These Designers Filled Police Vests With $10k of Cash

These Designers Filled Police Vests With $10k of Cash

New York-based streetwear brand Private Policy — helmed by designers Siying Qu and Haoran Li — has built a reputation for twisting their collections into provocative social statements. Their latest, presented during London Fashion Week: Men's, accomplishes exactly just for fall 2019.

The duo thought hard about the root of tension in our world, and used that to catapult this season's inspiration. Humans all have different relationships with money, whether it be love, hate, desire, or greed, and it ultimately fuels a class system that determines our individual roles in society.

Which is why Private Policy's entire collection rolled out as a stylized display of archetypes, or characters, all driven by money: Bankers wore oversized Wall Street-inspired wool coats, workers wore denim looks, and police officers and robbers wore vests, some filled with shredded cash ($10k in US dollars notably filling one).

PAPER caught up with the designers to break it all down.

There are references to money throughout this collection. How does it connect to the larger theme?

The Private Policy fall 2019 collection tells the story of four characters who are integral to the money system: bankers, workers, police officers, and robbers. Highlights include oversized tailored wool coats and outerwear referencing bankers; clear quilted vests and harnesses that pay homage to police officers and robbers; and denim utility workwear representing the working class. With these characters, we showcase our research of different relationships humans have with money, love, hate or just stress. In the recent political climate, the tension caused by money is getting intense globally, so we think it is important to raise a discussion on the issue for this season.

We see how money is dictating the world, as we make many decisions based on money only, which has made negative affects on the environment and animals. Ironically, nature does not care about money at all. So we call for more attention to actual important things, such as the Earth. So we put "In Nature We Trust," "In Love We Trust," and the globe as the center of a bill graphic, inspired by the NY street artist Acool55.

Some of your models had their hands bound together. Why?

The first two looks are the bank robber characters. They have their hands tied, but a lot of cash on their face, and their vests are made of real shredded bills — one is 10k worth American dollar bills, one is Saudi Arabian 100 bills. It is a symbolic statement that money may not give one freedom as it promises, because one can become a slave for greed.

"Money is not good or evil. It is our usage and interpretation of it make the difference."

You've always been inspired by classic American silhouettes. How did that come into play with this collection?

We definitely brought our New York attitude to London this season again. We have silhouettes inspired by classic American worker wear, such as overall pants with pockets, cargo pants, and the classic jean jacket and jeans sets, with our own twist by adding hardware rings and clips. The color theme of greys, black, brown, and orange is also based on common American workwear colors.

In contrast, we also have the Wall street banker looks in the end of the show wearing suits and overcoats. But we changed the proportion and used our signature silk wool fabric to give them a more youthful vibe. It is maybe our wish for a more progressive generation of bankers, if that is possible [Laughs].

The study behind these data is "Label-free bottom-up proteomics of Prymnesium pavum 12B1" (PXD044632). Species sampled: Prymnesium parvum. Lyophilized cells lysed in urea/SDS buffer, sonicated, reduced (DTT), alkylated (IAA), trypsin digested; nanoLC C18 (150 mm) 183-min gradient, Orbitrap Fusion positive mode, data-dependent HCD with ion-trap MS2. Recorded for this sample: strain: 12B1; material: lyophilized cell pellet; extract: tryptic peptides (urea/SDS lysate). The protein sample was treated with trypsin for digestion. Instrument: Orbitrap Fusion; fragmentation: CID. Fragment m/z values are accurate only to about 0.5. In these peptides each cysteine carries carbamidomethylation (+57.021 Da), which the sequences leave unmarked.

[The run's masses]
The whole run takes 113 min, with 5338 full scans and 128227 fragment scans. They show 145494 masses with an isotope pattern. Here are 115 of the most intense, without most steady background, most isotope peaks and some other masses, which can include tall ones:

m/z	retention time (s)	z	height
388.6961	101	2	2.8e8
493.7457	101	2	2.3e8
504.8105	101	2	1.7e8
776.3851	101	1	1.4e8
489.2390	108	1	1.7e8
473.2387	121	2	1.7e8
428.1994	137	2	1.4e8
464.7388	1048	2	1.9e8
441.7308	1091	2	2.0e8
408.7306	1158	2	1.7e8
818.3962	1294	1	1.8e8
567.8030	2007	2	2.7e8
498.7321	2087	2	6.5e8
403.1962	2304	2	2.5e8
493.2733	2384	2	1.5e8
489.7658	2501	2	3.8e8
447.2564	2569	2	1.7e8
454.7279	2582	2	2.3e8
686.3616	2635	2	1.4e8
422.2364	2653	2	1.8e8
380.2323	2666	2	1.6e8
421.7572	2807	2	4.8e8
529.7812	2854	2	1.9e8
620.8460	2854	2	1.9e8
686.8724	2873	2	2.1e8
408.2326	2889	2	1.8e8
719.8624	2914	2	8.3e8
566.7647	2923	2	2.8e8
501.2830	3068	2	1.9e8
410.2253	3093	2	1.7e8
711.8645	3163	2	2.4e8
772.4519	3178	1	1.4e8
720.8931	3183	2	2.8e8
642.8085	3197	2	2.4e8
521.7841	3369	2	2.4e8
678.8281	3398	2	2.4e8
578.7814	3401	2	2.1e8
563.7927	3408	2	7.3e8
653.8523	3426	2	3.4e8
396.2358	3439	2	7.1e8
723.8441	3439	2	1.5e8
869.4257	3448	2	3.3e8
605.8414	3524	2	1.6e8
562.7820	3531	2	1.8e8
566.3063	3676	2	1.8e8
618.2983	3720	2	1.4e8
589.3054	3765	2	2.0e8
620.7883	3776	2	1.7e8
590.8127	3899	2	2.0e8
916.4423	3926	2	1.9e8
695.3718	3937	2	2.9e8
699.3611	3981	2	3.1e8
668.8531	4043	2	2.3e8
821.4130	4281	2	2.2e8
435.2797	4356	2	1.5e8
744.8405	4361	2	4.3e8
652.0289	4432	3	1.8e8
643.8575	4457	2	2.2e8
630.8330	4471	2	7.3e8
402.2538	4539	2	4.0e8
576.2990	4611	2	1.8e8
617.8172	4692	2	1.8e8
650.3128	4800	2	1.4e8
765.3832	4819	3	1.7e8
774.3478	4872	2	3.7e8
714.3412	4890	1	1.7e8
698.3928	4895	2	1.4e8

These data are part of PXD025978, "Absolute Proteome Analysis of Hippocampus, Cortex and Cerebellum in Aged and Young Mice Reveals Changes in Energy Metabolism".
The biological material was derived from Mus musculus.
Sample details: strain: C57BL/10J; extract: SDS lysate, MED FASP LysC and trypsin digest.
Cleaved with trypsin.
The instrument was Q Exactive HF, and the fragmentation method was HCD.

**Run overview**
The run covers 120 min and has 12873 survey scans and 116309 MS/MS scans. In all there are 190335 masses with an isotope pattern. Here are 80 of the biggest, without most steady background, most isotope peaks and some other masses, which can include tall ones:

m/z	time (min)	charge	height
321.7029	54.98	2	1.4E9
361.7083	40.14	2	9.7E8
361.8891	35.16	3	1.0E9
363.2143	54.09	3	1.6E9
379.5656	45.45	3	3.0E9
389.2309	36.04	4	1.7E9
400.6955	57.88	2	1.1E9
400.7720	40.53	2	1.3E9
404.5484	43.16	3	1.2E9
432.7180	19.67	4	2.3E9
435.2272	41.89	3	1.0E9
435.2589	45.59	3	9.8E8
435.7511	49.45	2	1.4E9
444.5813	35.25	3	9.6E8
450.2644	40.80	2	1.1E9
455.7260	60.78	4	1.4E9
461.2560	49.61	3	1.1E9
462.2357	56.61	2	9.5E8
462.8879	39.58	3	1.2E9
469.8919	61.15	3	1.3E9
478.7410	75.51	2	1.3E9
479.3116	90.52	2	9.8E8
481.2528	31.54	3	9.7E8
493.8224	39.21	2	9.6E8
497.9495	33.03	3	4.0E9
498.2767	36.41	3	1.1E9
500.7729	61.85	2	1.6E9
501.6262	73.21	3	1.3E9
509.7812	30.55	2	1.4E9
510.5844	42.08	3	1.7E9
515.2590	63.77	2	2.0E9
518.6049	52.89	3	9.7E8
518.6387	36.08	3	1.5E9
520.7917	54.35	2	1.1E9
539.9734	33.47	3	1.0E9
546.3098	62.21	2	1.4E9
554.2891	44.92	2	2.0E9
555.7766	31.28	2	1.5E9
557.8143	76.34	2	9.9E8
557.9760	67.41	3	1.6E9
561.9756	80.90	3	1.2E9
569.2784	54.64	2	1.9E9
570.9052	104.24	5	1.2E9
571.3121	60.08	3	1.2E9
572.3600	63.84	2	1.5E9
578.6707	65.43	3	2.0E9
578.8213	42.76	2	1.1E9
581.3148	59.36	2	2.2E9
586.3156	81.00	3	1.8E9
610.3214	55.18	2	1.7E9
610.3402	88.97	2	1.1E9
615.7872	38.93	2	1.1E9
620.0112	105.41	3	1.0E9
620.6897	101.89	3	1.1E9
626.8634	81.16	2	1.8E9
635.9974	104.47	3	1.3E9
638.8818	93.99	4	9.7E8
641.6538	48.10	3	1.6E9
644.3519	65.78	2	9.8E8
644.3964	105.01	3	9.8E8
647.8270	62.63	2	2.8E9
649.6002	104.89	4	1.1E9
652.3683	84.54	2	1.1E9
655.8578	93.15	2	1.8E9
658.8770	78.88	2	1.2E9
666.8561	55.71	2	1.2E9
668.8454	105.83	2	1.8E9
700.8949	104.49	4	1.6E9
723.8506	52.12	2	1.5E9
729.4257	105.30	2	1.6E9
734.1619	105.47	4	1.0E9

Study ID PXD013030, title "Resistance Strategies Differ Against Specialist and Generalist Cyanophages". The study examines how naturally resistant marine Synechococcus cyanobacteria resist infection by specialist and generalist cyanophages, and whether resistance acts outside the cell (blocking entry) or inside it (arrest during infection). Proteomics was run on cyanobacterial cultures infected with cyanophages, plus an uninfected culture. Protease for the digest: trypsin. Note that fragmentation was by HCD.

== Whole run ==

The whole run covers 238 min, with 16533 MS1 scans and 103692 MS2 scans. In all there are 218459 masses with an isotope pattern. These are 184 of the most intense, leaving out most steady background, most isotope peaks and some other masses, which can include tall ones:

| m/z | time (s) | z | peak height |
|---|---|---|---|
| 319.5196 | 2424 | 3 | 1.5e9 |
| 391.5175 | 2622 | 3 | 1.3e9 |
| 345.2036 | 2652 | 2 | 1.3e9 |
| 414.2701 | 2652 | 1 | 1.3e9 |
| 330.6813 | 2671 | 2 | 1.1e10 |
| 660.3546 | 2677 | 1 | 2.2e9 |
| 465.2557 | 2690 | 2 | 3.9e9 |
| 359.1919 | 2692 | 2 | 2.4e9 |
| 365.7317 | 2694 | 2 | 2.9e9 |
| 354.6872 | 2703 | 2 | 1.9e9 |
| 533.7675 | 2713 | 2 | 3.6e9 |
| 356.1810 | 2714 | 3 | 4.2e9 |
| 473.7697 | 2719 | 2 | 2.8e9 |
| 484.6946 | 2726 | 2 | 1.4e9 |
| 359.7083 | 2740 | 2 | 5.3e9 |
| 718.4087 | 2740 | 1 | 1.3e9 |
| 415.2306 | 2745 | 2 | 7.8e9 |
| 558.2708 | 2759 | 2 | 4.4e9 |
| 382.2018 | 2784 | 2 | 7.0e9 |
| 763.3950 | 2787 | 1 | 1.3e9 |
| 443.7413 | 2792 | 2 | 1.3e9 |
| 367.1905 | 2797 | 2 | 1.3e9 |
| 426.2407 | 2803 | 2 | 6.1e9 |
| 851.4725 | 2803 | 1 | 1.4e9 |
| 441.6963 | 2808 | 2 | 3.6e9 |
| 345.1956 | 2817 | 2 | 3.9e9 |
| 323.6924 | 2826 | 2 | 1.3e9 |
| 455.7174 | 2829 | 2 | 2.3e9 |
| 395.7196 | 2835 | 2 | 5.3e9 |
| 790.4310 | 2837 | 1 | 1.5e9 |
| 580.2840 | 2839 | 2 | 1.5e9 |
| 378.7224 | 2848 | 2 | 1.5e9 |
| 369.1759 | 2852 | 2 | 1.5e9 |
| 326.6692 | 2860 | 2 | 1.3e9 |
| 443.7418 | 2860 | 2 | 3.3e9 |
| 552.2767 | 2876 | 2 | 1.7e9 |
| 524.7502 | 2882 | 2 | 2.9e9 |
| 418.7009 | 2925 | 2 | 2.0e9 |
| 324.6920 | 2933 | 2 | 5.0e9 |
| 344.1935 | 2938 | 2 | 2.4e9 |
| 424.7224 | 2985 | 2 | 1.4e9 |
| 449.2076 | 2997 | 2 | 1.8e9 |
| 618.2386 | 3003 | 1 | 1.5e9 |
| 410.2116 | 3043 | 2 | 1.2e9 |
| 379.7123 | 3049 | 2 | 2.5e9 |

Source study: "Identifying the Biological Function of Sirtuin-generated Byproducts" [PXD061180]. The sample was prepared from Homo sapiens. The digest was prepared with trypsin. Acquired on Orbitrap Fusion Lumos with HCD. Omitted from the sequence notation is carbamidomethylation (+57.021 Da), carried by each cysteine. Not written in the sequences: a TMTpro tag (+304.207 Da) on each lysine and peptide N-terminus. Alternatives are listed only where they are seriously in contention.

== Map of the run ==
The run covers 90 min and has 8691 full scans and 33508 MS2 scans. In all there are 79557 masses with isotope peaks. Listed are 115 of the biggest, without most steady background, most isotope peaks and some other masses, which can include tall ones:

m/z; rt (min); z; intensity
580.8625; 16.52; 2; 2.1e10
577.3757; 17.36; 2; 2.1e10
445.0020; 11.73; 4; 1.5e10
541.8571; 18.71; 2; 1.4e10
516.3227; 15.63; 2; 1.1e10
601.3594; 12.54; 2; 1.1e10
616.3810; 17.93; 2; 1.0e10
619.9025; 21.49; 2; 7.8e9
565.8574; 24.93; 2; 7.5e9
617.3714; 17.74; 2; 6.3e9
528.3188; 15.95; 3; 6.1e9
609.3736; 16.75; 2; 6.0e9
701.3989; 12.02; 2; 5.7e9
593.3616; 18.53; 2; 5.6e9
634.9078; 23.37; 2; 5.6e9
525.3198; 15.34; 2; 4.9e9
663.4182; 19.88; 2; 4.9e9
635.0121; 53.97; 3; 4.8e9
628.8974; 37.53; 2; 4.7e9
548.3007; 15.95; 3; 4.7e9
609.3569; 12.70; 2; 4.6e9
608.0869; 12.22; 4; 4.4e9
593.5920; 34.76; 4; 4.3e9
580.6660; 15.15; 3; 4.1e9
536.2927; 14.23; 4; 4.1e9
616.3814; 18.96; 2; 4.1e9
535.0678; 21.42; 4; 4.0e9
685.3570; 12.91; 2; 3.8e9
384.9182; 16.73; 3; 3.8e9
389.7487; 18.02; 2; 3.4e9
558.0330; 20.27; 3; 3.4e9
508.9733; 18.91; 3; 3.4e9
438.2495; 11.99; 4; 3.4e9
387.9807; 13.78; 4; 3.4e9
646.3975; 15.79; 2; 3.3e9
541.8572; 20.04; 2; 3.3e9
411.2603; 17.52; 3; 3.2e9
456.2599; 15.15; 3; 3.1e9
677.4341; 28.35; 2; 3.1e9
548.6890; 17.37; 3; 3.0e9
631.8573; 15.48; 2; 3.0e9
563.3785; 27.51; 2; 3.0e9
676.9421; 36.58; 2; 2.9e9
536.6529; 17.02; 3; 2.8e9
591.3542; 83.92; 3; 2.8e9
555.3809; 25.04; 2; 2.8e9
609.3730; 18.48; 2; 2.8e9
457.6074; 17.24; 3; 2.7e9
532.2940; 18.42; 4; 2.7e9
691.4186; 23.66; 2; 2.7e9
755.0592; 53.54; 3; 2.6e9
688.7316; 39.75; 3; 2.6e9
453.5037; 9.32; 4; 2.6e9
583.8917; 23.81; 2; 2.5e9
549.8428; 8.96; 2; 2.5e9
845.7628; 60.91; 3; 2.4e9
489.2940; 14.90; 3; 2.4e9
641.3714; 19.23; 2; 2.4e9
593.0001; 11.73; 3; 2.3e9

There are lots of these military-looking vests throughout. What inspired you to include this?

The vests are inspired by police vests, such as the plaid vests, and construction worker vests, the deconstruction vest on jackets. These vests are so interesting because of the amazing details of fully velcro on pockets, adjustable straps, easy adjustable details. All these extremely functional designs give the collection depth.

They linked to the concept of our worker and police characters closely. These two characters sometimes are forced to be on the opposite sides, for examples in protests. However, we find them actually on the same side when looking at the grand view, such as in the story of French police joining the yellow vest protestors in Paris. So we thought it is interesting to bring this comparison through the similarities of the vests they wear.

Do you ultimately think money is good or evil? The collection seems to raise the question — it could be a celebration or a critique.

As usual, we think of our design process as a newspaper report, hence the newspaper layout invitations we do every season. So we don't take sides on money. Money is created by humans to be our tool. We just think it should not be treated like our God and to be allowed to dictate our world. Money is not good or evil. It is our usage and interpretation of it make the difference.

What does the shirt model Jacopo (above) is wearing say?

The shirt graphic says "call for more money" in Chinese, which is the words on Qing dynasty metal coins. It is our way to add our Chinese heritage into our collection — a continuation of our all asian casting show last time in London, as well. We thought to have words call for more money on money is a perfect example of human obsession of money throughout history and across culture.

You've worked with Jacopo several times in the past. How does he represent Private Policy?

Jacopo has a very strong personality, and always bring great positive energy. Private Policy celebrities individuality and freedom, we think Jacopo showcase that on the runway very well. We do genderless clothing and encourage self-expression and self-love. [We want] to have all people feel the most comfortable to express themselves.

For more information on Private Policy, visit

Photos courtesy of Private Policy/Getty